Storage, transport, handling and maintenance of kayaks

Regular inspections, cleaning, maintenance, proper storage and transport will extend the life of your kayak or canoe.

Problem prevention

Keep an eye on your kayak - look and check for loose bolts and nuts, pay attention to the shape, finish and colour of your kayak and keep it clean.

After paddling in sea water, the kayak should be rinsed and cleaned thoroughly with fresh water. Metal parts, holes and cavities require careful handling as metal is susceptible to corrosion and cavities are easily missed due to their awkward location. The crystallisation of salt water accelerates the wear and tear of the kayak and materials will not last as long if not rinsed with fresh water. Also keep your kayak clean from dirt, if washing with water is not enough, you can use a mild detergent solution. Try it on a small area first if using a new detergent.

Metal parts are often made of stainless steel, but despite its name, it is not completely immune to corrosion, despite popular belief. The anti-rust properties of stainless steel are very tough and if combined with regular inspection and cleaning/rinsing, the end result is a material that will last for years in good condition.

The most common first scratch/wear points on a kayak are around the paddler's heels inside the seat opening, and outside on the kayak hull on the tip side of the bottom. These should be inspected and felt at regular intervals to ensure that any scratches or wear are noticed in time to be repaired before they become too deep.

Storing the kayak

The kayak should be kept out of direct sunlight as much as possible and away from high local temperatures such as those of a barbecue or campfire.

UV radiation and heat can cause cosmetic damage such as colour fading or structural damage such as deformation of the hull.

Deformities can often be repaired but they take a little time and effort, and summer holidays or weekends are not the best time to spend on extra work when you could be spending it on paddling, camping and fishing, so it's worth storing your kayak properly!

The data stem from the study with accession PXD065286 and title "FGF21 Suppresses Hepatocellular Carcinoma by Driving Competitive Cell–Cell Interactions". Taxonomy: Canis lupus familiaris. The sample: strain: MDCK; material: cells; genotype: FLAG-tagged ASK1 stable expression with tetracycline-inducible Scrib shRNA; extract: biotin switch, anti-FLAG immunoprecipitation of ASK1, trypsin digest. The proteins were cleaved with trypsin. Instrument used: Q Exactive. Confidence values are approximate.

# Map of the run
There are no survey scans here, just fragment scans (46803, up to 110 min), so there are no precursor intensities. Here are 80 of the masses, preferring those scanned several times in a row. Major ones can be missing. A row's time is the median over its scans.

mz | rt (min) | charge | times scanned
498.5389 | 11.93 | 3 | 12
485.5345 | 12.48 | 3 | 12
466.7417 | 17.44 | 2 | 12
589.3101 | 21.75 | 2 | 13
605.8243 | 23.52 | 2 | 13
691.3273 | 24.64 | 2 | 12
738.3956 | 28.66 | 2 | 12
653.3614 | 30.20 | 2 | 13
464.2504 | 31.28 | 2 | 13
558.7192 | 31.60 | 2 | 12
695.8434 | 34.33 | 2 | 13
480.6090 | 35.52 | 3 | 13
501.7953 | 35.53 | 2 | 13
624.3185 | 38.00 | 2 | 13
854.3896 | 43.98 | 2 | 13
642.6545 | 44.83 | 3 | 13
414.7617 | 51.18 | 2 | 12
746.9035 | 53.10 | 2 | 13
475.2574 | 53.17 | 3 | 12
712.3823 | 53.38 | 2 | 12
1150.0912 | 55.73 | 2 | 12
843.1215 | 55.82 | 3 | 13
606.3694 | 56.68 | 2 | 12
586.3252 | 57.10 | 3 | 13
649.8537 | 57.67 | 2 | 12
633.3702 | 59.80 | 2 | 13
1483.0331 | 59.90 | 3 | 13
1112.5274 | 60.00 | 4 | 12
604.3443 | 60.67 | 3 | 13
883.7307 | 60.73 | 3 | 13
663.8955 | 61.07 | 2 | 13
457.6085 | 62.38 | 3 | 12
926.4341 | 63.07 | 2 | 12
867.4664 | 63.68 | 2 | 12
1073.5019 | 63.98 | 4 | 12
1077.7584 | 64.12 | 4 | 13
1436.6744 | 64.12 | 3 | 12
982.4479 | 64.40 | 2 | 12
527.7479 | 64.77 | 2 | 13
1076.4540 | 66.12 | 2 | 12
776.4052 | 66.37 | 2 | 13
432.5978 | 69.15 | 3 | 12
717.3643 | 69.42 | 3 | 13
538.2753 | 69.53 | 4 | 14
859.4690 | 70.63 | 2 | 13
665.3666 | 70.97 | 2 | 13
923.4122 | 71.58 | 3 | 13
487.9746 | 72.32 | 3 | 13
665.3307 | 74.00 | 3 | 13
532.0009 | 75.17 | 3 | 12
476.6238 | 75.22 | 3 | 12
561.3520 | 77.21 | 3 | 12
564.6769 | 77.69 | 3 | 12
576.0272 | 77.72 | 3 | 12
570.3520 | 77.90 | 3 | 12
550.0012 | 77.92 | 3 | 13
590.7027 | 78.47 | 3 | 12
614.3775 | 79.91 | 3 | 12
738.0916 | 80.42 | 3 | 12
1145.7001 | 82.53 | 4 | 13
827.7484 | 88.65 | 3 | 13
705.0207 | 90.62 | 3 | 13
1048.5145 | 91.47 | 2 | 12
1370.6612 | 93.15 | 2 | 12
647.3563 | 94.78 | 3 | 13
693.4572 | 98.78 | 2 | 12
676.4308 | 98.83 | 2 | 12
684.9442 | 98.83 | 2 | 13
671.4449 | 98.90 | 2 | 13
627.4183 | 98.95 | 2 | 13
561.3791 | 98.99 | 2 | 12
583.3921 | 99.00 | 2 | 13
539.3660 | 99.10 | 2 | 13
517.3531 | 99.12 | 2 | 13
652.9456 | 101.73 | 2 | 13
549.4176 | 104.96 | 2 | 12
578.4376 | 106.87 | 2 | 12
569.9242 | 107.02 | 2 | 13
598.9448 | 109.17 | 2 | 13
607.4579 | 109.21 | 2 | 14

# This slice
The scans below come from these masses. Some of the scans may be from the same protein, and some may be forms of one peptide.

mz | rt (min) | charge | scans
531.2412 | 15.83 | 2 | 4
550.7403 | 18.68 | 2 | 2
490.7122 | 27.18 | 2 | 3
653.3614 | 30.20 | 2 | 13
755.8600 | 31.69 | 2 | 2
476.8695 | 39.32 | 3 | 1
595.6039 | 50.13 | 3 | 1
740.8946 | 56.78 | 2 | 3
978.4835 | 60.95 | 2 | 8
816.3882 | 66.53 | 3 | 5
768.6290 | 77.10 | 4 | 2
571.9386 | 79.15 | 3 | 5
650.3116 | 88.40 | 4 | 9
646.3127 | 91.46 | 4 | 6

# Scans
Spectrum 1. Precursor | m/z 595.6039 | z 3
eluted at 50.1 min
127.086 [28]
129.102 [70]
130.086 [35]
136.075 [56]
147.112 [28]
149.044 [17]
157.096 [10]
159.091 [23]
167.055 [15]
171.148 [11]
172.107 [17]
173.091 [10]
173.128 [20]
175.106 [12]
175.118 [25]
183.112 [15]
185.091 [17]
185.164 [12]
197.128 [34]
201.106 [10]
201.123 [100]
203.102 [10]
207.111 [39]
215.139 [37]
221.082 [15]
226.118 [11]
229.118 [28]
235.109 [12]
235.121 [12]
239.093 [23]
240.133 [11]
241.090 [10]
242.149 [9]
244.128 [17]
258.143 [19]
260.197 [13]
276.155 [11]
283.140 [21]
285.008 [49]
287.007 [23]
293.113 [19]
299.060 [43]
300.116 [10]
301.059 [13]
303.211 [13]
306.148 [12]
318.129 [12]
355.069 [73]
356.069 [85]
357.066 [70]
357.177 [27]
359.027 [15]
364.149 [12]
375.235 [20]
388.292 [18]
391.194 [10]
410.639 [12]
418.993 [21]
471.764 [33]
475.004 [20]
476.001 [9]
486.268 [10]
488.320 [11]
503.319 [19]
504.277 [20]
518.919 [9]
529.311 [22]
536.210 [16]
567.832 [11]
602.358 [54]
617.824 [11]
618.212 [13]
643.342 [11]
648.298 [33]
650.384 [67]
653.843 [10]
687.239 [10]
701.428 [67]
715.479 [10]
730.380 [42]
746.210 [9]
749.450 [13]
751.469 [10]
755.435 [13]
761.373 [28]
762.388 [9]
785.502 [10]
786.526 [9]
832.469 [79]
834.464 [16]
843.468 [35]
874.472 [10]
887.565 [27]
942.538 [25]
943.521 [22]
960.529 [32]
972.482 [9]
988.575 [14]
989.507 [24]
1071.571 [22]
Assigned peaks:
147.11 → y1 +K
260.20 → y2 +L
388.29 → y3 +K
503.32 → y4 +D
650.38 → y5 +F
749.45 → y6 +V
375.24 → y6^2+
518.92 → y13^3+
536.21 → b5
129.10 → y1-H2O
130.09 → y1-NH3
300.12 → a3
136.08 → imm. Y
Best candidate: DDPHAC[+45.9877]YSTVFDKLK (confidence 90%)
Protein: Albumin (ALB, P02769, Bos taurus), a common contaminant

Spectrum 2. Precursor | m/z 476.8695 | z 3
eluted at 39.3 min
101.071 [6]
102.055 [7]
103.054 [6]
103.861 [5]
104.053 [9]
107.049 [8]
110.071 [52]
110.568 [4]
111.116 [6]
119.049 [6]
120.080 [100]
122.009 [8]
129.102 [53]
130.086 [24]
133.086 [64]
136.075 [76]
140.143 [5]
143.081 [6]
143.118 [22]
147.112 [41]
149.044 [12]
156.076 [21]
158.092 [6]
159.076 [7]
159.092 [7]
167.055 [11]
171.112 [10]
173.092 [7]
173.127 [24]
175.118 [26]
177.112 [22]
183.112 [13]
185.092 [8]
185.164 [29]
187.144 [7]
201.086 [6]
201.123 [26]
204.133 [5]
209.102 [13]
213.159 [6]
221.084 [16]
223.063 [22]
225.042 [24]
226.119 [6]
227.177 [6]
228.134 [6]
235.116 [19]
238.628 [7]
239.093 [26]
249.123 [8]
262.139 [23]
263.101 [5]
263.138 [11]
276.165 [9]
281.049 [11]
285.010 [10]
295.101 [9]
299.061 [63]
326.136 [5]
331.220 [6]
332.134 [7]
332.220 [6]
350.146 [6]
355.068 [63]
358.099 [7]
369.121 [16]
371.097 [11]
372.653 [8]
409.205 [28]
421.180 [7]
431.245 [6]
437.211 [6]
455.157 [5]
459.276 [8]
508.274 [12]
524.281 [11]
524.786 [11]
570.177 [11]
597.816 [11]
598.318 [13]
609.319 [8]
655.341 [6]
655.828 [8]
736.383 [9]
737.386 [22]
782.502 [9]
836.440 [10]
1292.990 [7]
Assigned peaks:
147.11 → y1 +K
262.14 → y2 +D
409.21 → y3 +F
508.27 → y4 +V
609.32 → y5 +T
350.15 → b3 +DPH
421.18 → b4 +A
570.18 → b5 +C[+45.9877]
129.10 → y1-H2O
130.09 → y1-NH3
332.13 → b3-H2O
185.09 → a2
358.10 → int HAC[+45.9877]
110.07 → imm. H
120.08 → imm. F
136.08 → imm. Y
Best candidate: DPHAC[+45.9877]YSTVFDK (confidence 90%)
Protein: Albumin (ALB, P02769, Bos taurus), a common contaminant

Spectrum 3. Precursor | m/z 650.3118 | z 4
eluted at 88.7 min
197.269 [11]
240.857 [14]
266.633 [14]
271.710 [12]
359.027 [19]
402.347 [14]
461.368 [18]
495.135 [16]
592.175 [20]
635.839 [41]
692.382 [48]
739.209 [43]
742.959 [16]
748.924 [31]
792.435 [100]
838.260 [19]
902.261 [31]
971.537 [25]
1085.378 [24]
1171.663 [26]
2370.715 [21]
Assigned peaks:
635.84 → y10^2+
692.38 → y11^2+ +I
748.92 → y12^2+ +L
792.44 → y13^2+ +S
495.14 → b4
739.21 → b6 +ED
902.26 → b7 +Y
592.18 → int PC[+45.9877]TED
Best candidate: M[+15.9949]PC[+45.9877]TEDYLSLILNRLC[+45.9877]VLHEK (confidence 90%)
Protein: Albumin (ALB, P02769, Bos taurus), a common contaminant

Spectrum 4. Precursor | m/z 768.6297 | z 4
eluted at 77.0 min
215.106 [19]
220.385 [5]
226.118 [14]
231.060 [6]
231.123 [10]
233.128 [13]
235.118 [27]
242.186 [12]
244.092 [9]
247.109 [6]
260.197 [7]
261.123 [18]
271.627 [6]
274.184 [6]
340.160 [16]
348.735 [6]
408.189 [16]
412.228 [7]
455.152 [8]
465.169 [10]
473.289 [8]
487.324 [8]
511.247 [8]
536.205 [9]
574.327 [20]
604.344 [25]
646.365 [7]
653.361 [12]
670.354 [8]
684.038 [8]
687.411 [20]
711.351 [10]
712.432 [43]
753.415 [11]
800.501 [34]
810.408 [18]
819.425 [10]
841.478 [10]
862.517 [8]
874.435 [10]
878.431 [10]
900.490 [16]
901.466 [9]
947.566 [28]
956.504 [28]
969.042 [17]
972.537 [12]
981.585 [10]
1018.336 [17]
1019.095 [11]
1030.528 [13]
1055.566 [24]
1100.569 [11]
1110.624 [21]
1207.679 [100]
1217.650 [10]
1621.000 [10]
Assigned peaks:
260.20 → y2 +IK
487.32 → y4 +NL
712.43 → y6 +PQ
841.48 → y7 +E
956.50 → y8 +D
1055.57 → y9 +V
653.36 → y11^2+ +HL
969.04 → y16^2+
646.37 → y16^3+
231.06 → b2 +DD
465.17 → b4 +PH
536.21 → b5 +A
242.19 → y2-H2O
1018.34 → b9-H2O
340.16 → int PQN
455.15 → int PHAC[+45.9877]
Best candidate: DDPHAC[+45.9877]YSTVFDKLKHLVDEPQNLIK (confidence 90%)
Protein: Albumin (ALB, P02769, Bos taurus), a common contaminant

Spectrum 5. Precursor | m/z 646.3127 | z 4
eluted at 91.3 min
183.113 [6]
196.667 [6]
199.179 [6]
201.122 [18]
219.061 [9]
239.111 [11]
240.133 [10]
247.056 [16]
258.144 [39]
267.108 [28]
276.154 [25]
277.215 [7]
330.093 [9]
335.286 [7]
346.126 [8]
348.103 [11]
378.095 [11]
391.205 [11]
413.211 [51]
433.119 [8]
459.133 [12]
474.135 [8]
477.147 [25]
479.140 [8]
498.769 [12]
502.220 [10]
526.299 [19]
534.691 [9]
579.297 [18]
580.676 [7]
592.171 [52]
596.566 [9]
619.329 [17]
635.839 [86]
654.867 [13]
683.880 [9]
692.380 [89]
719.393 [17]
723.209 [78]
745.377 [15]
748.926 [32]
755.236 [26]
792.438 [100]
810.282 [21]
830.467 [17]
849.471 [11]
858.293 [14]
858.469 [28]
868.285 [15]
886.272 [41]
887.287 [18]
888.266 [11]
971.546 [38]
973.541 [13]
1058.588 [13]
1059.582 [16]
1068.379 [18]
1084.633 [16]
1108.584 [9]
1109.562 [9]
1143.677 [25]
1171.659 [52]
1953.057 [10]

When not in use, the kayak should be stored with the hatches open and the kayak on its side or upside down. When using a roller or buckets to support the kayak, position the kayak/brackets so that the support is at the bulkheads of the kayak and the weight rests on the strongest points of the kayak. Cushion the racks well, for example with foam. Never store the kayak "right side up", i.e. bottom down, with dresses or support poles. Over time, the bottom of the kayak will become indented from the supports. We recommend side storage because the side of the kayak is the strongest part of the kayak.

The hatches and exhaust vents should be opened to allow water that has entered the hatches or condensed inside the structure to escape. Always store the kayak above the ground on a rack or skirt and not close to the ground or on the ground, as moisture and cold from the ground will wear the kayak out. It is also easier to keep the kayak dry and clean.

Transporting the kayak

When transporting a kayak, care should be taken to ensure that the load is tied tightly but not too tightly. Overly tight straps will put unnatural pressure on the hull, which may result in damage or warping, especially if the kayak is tied up for a long time and the air temperature is high. The vibration caused by transporting the kayak also easily loosens screws and nuts, so it is a good idea to go through these one by one after transporting the kayak.